A Lebanese Meditation House Is The World’s Best

I recently stumbled on a gallery that featured the winners of the World Architecture Festival, which took place in Singapore in early October, and which awarded the best architectural projects of the world that took place between January 2012 and June 2013. The projects didn’t need to be built in order to compete.

A Lebanese project, as I’ve found out, was chosen as the best house among future projects. Designed by MZ architects, the meditation house looks quite odd and definitely not anything we’re used to as Lebanese. It’s made as something that blends into its surrounding hills and mountains, doesn’t challenge the location it’s in and provides its owner a means for him to feel closer to God.

The house also has a room which is dug vertically into a nearby cliff. The house itself, it seems, satisfies the requirements of Islam without it being anything typically Muslim. The vertical room is akin to a minaret. Its location, overlooking its surroundings and the seaside, can be considered to be a dome and the direction towards Mecca is conserved.

You can check out more information about the meanings behind the house here.

Check out the following renderings of what the house will look like. I personally wouldn’t want my house to be like this and I’m definitely not an architect in order to appreciate the work that has gone into it. But at least this is a ranking that matters.

Following Up on Beirut’s Soon-To-Be Destroyed Roman Hippodrome and The Best Way To Save It

Lebanon isn’t a place where much changes in a year. Seriously, if you look at where we were last year around this time and where we are today, you’ll see a lot of similarities. The only exception, perhaps, to our Lebanese reality is real estate, especially when it comes to all the contracting taking place in Downtown Beirut.

More than year ago, I wrote about the Roman Hippodrome that was soon to be destroyed in Beirut (link), in Wadi Bou Jmil next to the Jewish Synagogue. A lot has happened in a year. So courtesy of a piece (link) by Habib Battah, an LAU professor, published by the BBC, an update on Beirut’s Roman Hippodrome is in order:

  • The developer who wants to use the land is Marwan Kheireddine. Sounds familiar? He is a minister in Lebanon’s current government. Way to go for transparency.
  • The project that will see the destruction of the hippodrome is a gated community where only “elite” Lebanese will enter. In other words: you and I are off limits. Unless you can afford paying millions for a Downtown Beirut apartment.
  • According to Kheireddine, the site is not worth preserving. How does he know this? He hired an archeologist who said so. Yes, because such matters are most transparently handled by the people you buy into your service.
  • Kheireddine is offering 4000 squared meters of the land to turn into a museum of sorts that people could access. Because a Roman Hippodrome was meant to be contained within the parking lot of a building, right?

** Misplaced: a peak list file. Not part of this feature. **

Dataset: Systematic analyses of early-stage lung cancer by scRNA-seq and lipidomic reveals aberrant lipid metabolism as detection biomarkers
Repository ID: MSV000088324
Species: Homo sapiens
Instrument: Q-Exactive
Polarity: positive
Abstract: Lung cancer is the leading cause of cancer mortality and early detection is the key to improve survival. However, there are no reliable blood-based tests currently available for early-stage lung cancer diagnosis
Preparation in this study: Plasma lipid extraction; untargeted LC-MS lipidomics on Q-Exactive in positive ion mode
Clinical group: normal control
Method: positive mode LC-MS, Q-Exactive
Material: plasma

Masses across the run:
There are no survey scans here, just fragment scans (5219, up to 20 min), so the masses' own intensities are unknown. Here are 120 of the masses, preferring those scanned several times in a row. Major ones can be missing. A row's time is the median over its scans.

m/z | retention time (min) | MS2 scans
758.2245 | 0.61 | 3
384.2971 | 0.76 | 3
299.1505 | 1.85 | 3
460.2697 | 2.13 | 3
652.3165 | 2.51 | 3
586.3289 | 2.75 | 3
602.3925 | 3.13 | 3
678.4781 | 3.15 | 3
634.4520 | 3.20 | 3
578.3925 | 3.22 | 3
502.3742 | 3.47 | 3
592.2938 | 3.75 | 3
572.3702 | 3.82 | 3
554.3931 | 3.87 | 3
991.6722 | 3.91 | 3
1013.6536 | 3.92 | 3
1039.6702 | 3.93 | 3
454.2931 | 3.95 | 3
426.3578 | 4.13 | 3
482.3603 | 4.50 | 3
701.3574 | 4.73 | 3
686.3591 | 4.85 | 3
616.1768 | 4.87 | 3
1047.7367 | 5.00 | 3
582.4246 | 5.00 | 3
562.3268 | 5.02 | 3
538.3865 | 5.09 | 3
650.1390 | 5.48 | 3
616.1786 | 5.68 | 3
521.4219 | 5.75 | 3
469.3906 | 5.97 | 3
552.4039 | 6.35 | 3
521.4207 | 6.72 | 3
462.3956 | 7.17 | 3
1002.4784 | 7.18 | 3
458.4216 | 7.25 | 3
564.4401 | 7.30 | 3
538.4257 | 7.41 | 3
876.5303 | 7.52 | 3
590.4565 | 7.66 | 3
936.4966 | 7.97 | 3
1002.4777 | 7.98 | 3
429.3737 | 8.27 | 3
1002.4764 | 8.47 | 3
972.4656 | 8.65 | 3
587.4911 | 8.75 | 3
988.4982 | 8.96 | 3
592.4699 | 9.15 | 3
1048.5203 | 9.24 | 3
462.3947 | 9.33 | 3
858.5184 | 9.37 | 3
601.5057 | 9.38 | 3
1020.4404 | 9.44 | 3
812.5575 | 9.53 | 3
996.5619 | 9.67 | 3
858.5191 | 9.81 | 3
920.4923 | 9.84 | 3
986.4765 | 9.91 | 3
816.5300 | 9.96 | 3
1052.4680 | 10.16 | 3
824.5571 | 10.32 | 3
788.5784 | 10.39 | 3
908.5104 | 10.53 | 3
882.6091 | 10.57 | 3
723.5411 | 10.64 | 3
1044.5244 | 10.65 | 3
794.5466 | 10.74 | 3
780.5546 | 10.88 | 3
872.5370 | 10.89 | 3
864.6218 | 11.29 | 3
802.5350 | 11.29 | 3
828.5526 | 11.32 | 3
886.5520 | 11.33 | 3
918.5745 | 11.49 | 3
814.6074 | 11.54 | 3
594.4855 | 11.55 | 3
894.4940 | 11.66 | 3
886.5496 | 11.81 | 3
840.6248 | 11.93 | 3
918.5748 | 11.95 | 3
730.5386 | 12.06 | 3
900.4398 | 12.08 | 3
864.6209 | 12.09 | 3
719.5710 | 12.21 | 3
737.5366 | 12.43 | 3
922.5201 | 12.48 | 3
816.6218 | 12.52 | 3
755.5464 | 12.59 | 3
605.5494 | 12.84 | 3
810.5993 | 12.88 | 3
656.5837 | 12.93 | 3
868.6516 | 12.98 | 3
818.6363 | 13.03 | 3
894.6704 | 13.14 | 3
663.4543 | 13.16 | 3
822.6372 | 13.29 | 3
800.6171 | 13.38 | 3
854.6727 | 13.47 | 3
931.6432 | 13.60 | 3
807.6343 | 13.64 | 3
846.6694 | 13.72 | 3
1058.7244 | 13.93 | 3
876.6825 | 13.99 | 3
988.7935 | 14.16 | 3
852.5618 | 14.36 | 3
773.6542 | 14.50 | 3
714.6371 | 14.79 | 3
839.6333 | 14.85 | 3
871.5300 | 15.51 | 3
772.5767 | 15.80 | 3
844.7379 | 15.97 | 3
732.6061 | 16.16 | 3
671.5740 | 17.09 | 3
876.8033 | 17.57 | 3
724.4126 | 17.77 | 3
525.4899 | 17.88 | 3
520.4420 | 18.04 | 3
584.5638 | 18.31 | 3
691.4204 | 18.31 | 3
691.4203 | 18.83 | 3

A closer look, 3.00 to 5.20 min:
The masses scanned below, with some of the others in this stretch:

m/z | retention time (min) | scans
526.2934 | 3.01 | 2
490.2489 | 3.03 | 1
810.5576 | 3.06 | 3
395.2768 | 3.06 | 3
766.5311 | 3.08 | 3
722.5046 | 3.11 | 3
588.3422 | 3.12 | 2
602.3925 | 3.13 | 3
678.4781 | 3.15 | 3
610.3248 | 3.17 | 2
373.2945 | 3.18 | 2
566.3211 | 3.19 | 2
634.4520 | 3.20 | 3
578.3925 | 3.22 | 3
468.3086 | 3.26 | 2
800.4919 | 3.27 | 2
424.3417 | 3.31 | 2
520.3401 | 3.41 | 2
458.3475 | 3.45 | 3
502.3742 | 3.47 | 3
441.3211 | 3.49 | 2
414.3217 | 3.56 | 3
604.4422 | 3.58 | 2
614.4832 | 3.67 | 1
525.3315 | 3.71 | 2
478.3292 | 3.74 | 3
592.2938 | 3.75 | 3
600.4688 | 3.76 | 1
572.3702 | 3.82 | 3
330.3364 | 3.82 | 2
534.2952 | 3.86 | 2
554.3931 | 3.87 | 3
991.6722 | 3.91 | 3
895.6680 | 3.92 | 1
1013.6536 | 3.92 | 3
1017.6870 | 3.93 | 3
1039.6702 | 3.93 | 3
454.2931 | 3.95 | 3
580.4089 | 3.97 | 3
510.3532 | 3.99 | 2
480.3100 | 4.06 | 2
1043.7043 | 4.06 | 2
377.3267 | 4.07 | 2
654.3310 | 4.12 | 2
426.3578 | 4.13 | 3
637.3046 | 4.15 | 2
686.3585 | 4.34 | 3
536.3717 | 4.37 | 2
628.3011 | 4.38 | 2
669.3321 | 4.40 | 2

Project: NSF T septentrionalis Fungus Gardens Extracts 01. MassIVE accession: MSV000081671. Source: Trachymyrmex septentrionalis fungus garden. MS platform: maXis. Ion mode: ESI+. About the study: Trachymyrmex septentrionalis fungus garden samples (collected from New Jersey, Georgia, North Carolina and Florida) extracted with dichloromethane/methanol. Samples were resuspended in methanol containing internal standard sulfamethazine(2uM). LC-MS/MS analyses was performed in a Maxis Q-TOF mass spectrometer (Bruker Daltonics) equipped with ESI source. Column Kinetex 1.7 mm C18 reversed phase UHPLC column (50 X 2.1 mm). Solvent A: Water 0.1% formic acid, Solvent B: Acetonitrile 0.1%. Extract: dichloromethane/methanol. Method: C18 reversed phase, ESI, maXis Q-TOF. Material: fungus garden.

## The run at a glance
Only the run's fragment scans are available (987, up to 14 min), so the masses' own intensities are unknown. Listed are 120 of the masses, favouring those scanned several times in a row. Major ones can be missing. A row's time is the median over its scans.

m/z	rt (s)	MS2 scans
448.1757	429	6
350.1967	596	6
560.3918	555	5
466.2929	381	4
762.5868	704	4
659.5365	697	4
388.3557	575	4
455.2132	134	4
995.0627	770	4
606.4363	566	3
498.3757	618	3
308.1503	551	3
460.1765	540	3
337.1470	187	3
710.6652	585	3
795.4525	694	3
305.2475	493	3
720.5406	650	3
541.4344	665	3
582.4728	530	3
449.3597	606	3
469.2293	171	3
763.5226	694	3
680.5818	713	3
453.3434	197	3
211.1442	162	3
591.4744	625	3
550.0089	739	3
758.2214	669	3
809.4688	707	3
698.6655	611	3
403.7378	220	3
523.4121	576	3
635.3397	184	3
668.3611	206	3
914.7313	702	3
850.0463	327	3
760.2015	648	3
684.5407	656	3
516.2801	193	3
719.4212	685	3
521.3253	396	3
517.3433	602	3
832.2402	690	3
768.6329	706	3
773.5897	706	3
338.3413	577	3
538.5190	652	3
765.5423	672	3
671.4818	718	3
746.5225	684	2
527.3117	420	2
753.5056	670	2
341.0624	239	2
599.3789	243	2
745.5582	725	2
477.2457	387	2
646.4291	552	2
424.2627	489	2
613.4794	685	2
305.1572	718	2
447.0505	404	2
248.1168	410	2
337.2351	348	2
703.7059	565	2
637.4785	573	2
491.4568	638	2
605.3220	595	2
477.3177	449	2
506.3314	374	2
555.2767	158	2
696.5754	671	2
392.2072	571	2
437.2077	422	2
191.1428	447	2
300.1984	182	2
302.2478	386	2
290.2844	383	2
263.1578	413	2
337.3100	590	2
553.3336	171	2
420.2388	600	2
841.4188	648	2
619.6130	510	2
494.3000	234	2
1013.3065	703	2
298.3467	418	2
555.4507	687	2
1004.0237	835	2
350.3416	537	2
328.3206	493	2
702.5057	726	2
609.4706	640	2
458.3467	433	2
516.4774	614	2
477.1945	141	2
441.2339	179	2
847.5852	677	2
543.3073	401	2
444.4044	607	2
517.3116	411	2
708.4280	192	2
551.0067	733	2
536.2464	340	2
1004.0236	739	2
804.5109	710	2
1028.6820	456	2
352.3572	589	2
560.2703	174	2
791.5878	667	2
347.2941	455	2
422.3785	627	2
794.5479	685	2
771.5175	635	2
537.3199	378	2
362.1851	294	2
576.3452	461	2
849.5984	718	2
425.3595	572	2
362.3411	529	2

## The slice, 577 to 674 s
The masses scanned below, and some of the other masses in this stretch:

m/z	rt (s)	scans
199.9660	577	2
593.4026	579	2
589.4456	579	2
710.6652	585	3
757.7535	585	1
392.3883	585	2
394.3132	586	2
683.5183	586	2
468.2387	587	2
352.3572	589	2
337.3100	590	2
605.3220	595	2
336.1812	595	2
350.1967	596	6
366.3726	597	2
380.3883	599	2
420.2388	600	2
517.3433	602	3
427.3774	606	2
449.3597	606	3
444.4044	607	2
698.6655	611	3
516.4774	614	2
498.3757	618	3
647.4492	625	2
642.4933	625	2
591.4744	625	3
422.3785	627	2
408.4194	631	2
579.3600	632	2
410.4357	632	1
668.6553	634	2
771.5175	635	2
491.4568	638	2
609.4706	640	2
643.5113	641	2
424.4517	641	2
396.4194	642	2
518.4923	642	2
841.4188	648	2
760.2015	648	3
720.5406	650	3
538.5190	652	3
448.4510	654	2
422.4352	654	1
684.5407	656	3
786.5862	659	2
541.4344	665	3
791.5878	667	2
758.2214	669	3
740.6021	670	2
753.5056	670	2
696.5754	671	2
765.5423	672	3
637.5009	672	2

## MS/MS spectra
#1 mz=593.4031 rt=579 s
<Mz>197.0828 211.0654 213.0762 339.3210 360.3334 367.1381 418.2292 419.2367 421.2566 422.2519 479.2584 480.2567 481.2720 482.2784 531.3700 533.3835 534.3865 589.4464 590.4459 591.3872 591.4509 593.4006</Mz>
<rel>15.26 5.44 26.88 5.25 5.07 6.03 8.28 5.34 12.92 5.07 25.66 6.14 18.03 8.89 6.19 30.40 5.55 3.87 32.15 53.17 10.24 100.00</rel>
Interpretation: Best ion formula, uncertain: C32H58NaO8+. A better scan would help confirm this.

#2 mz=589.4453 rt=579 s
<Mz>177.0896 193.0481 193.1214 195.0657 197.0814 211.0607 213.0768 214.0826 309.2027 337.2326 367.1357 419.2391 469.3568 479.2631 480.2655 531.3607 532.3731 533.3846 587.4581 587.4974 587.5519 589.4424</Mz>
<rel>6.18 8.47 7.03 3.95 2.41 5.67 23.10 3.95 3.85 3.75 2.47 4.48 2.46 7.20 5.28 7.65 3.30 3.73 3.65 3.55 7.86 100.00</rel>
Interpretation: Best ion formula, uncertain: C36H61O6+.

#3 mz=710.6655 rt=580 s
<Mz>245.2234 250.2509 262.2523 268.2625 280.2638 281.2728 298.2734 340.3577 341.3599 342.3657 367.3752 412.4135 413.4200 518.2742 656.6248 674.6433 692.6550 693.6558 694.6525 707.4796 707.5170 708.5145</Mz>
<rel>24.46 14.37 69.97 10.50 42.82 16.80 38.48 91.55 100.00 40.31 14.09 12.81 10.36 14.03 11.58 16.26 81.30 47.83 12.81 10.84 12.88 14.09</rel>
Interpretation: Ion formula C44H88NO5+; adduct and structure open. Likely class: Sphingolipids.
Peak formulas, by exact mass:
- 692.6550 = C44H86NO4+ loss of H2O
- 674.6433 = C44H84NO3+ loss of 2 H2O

• Plots around the site in question are said to contain other parts of the stadium and need to be properly excavated as well.
  • There is an immense shortage of archeologists in the country. The job of those archeologists is to make sure such transgressions never happen. But the government doesn’t seem to care about such an issue.
  • Beirut is not the only place where Lebanese archeological heritage is being destroyed left and right carelessly. In fact, what’s happening outside of Beirut in lesser known areas might be worse.
  • Concerned activists are trying their best to halt the development. But there will come a time when they won’t be able to do much anymore.

I remember back in 2005-2006 when a local cafe in Batroun was being built. The initial digging site revealed a Phoenician burial site, sarcophagi and all. People flocked to see what the site was all about. The following day, nothing survived to tell the tale. Today, instead of that entire burial site lies a cafe known for its shisha and its July 2012 drug scandal.

The Best Way To Save The Hippodrome:

Earlier in 2013, hell broke loose twice over ancient ruins in Beirut. The first time was because some henchmen at District S assaulted the same person who wrote the aforementioned BBC article over him taking pictures of the ruins they were busy dismantling to open up Beirut into the new Dubai-esque age (link). The second time was due to Lebanon’s possibly oldest Church getting discovered at another site where a Jean Nouvel hotel was to be built (link).

The discrepancy between the fate of sites one and two is striking. The former is still operation. The latter has been halted. Churches can do miracles? Believe, people.